How Lone Star Steaks Lost Its Mark (and How to Protect Yours)

March 9, 2009 By John Hay In Legal Alerts

However true the saying, A rose by any other name would smell as sweet, it offers little consolation to a business that has spent large sums of money and time to promote its company name or product names only to have to later change them as a result of a trademark infringement claim.

A company’s name is arguably its most precious asset, yet many businesses fail to recognize the importance of obtaining federal trademark registrations and taking action to protect their trademarks. This oversight can lead to harsh consequences as experienced by Texaz Grill, a well-regarded, north-central Phoenix steakhouse that was known as Lone Star Steaks for several years before a trademark infringement claim arose.

In 1985, Lone Star Steaks opened up a steakhouse on the corner of 16th Street and Bethany Home Road. Lone Star Steaks continued to build its reputation in the Valley until a competitor, Lone Star Steakhouse & Saloon, Inc. (“Lone Star Steakhouse”), a Midwestern chain, decided to open up a location in Arizona in 1995.

This presented a problem for Lone Star Steaks because Lone Star Steakhouse had obtained a federal trademark registration with the United States Patent and Trademark Office (“USPTO”) for “Lone Star Cafe” in 1981.

As the owner of a federally registered trademark, Lone Star Steakhouse generally had the right to use the trademark nationwide. Further, its registration constituted nationwide notice that it owned the trademark and allowed it the right to bring an infringement suit in federal court.

Consequently, Lone Star Steakhouse, the owner of the trademark, demanded that Lone Star Steaks change its name. In order to avoid a lawsuit, Lone Star Steaks complied with this demand by becoming “Texaz Grill”-this, after 10 years of building goodwill under its original name.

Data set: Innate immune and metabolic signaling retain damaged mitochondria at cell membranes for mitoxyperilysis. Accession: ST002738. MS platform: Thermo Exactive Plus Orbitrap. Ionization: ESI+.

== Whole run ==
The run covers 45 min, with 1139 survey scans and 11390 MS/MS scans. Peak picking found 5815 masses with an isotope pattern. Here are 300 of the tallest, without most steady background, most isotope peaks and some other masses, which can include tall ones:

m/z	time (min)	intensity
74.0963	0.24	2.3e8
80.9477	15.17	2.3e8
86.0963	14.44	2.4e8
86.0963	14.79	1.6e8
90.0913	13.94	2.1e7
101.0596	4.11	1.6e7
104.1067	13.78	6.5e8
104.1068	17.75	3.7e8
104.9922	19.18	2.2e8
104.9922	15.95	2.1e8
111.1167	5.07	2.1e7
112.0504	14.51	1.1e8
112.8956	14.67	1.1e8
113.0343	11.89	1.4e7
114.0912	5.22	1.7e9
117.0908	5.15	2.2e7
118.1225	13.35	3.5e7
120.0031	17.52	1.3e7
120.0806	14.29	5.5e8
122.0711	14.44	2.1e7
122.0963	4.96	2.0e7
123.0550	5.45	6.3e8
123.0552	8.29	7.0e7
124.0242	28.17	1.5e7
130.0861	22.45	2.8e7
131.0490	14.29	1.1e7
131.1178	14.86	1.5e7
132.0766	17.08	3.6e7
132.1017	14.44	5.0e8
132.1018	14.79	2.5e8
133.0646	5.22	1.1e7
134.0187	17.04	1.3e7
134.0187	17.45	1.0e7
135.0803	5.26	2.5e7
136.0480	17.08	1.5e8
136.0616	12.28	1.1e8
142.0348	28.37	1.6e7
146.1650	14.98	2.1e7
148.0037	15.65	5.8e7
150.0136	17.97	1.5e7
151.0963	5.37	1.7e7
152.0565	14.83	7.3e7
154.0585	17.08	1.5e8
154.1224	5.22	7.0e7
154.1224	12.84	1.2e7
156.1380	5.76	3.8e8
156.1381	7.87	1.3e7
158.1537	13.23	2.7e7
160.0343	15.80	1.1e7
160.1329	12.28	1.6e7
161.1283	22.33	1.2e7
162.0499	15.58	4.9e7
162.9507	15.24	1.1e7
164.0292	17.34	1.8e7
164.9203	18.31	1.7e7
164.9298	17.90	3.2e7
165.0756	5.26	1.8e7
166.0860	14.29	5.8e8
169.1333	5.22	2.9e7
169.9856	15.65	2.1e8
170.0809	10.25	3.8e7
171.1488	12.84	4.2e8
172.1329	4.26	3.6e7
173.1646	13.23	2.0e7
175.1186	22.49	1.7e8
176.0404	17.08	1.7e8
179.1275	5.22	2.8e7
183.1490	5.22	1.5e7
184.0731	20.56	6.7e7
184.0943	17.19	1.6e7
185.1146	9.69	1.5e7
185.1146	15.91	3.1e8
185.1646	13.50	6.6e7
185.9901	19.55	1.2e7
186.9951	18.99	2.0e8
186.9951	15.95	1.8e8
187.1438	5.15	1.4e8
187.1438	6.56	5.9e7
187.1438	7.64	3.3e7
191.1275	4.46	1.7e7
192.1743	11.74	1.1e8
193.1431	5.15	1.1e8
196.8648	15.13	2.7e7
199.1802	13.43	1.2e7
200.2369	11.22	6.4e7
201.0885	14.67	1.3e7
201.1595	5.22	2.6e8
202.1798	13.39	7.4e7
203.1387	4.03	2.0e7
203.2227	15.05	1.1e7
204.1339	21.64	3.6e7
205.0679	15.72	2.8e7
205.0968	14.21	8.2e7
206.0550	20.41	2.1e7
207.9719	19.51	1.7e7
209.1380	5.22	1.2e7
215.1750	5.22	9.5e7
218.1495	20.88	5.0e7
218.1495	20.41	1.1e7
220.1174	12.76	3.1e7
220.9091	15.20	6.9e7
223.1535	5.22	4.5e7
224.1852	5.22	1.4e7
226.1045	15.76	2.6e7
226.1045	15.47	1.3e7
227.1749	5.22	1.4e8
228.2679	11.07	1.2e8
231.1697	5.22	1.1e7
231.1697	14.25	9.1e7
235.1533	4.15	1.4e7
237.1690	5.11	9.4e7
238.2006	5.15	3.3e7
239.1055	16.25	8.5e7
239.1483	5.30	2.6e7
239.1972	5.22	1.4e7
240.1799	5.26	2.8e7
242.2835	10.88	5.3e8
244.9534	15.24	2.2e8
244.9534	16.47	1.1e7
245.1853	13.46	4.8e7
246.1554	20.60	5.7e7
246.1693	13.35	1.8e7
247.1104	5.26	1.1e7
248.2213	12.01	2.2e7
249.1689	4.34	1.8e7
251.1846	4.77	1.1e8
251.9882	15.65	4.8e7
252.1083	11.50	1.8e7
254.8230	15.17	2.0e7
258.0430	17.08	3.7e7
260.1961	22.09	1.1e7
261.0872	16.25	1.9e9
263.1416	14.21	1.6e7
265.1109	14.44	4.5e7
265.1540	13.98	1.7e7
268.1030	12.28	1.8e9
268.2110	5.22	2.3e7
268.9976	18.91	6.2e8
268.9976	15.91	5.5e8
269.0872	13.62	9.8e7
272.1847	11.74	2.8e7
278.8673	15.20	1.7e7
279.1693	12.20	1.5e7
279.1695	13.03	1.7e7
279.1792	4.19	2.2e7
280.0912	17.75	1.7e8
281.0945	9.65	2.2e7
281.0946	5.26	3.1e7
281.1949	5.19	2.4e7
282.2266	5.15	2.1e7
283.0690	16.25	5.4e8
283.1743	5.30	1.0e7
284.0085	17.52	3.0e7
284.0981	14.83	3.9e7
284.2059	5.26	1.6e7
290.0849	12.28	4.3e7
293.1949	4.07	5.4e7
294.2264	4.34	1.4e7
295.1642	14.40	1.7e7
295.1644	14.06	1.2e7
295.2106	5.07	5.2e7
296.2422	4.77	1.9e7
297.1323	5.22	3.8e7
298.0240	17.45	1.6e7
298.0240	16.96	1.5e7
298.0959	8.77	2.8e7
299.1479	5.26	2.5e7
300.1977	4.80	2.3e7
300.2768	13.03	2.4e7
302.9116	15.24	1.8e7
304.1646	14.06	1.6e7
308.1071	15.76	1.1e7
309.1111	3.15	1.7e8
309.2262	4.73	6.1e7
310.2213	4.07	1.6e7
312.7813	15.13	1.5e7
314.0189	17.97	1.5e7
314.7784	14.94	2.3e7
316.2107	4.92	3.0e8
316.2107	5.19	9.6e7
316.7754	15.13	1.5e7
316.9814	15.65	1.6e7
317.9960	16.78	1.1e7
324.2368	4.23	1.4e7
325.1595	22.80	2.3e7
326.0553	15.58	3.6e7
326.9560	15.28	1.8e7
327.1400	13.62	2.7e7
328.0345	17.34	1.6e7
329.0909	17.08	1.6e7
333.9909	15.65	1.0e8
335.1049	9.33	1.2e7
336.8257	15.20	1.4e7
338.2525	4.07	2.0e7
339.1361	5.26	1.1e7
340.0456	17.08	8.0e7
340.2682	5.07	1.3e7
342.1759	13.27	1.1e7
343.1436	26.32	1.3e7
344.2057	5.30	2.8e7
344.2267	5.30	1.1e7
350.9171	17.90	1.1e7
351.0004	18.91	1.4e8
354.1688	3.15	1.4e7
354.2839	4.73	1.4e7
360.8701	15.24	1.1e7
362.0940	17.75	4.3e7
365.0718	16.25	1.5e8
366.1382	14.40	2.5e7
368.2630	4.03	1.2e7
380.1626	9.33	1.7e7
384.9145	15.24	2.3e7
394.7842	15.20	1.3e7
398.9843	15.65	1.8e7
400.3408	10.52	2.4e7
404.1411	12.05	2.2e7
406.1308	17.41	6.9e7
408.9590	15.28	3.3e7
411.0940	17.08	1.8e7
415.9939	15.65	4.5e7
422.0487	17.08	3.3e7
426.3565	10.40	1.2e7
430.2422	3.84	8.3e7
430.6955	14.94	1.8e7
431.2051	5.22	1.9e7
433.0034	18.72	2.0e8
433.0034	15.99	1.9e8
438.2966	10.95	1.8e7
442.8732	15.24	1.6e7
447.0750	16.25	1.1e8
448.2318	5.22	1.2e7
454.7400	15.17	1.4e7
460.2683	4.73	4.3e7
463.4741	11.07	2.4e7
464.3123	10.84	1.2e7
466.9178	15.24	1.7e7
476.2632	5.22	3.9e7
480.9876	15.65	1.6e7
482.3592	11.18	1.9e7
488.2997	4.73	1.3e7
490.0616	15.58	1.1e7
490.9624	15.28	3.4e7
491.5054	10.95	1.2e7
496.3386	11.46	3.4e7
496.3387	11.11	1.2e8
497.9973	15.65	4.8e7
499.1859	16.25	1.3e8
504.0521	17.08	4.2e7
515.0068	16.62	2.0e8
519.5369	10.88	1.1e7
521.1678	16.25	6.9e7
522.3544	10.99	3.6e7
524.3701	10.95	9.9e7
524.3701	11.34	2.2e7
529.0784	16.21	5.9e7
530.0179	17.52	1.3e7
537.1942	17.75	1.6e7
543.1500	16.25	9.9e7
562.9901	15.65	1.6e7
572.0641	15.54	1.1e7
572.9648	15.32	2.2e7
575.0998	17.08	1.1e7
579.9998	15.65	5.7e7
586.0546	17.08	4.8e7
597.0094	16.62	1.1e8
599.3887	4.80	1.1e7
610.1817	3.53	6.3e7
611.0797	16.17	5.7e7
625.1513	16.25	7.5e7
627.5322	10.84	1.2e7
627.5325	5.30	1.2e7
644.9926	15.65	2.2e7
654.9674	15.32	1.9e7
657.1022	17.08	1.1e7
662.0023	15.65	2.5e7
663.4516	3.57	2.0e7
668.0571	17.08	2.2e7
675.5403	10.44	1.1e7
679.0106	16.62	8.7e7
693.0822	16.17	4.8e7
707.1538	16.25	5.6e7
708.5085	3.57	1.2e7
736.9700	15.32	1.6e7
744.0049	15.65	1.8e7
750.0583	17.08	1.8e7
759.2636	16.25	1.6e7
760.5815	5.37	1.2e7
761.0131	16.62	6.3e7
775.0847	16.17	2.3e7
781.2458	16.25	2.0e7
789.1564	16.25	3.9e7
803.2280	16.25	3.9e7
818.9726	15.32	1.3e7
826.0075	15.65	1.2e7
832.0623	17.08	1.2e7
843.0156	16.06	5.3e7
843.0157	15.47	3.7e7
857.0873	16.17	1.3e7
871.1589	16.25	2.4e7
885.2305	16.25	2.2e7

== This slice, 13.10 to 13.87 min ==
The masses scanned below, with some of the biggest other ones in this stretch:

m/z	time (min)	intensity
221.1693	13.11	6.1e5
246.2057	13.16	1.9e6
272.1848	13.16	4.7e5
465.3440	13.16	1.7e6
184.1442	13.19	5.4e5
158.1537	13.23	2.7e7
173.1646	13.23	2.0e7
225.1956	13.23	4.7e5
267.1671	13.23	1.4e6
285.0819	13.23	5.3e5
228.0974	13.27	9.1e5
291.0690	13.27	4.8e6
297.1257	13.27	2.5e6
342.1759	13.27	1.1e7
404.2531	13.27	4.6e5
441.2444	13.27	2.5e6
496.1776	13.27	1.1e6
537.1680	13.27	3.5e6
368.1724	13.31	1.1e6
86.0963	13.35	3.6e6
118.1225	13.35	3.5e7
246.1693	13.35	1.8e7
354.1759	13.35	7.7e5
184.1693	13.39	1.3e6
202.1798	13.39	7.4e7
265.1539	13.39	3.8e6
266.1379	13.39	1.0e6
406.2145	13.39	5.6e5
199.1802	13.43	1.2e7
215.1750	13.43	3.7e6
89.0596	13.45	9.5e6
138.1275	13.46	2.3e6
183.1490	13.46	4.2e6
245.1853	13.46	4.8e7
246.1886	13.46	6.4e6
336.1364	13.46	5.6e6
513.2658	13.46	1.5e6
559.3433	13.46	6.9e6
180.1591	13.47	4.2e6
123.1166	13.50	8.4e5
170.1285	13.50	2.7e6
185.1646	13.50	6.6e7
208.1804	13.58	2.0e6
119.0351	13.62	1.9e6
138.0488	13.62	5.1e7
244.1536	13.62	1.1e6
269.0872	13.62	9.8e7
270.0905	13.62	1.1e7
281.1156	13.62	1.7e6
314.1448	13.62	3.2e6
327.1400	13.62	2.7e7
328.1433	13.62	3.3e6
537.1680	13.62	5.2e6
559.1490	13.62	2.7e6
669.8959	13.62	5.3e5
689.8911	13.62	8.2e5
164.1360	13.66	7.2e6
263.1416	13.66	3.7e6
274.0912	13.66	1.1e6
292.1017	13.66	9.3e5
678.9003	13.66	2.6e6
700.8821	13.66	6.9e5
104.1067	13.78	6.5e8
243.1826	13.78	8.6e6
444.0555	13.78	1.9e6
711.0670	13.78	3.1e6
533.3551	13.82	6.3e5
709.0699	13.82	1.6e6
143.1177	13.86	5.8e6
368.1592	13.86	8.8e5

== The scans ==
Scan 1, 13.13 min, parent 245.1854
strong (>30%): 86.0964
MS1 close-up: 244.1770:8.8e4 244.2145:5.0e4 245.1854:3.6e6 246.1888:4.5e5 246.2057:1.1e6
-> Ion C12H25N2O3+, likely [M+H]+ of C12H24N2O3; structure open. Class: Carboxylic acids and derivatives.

Unfortunately for Lone Star Steaks, this whole conflict could have been avoided if it had performed some due diligence before picking a restaurant name. A simple search through the USPTO records in 1985 would have revealed that the trademark “Lone Star” was already being used as a restaurant’s name.

There are several lessons to be learned from Texaz Grill’s misfortune.

Lesson #1: Start-up companies and companies wishing to expand nationally should always research potential company and product names to make sure that there are no conflicting trademarks already registered. A simple search can be done online at the USPTO website (, and there are trademark search companies that can conduct more comprehensive searches.

Lesson #2: Once a name is chosen, it should be immediately registered as a trademark on the USPTO principal register.

Lesson #3: The owner of a federally registered trademark should continually monitor new and existing businesses to ensure that others are not infringing.

Lesson #4: Trademark owners must file an affidavit after six years of registration and renew the trademark every 10 years or else they can lose their trademark registration.

At Gust Rosenfeld, we counsel and assist clients in trademark matters. Please contact one of our Intellectual Property attorneys with your trademark concerns.

Christina M.
Christina practices intellectual property, franchise and corporate law.

End Note: Gust Rosenfeld did not represent any of the parties identified in this article.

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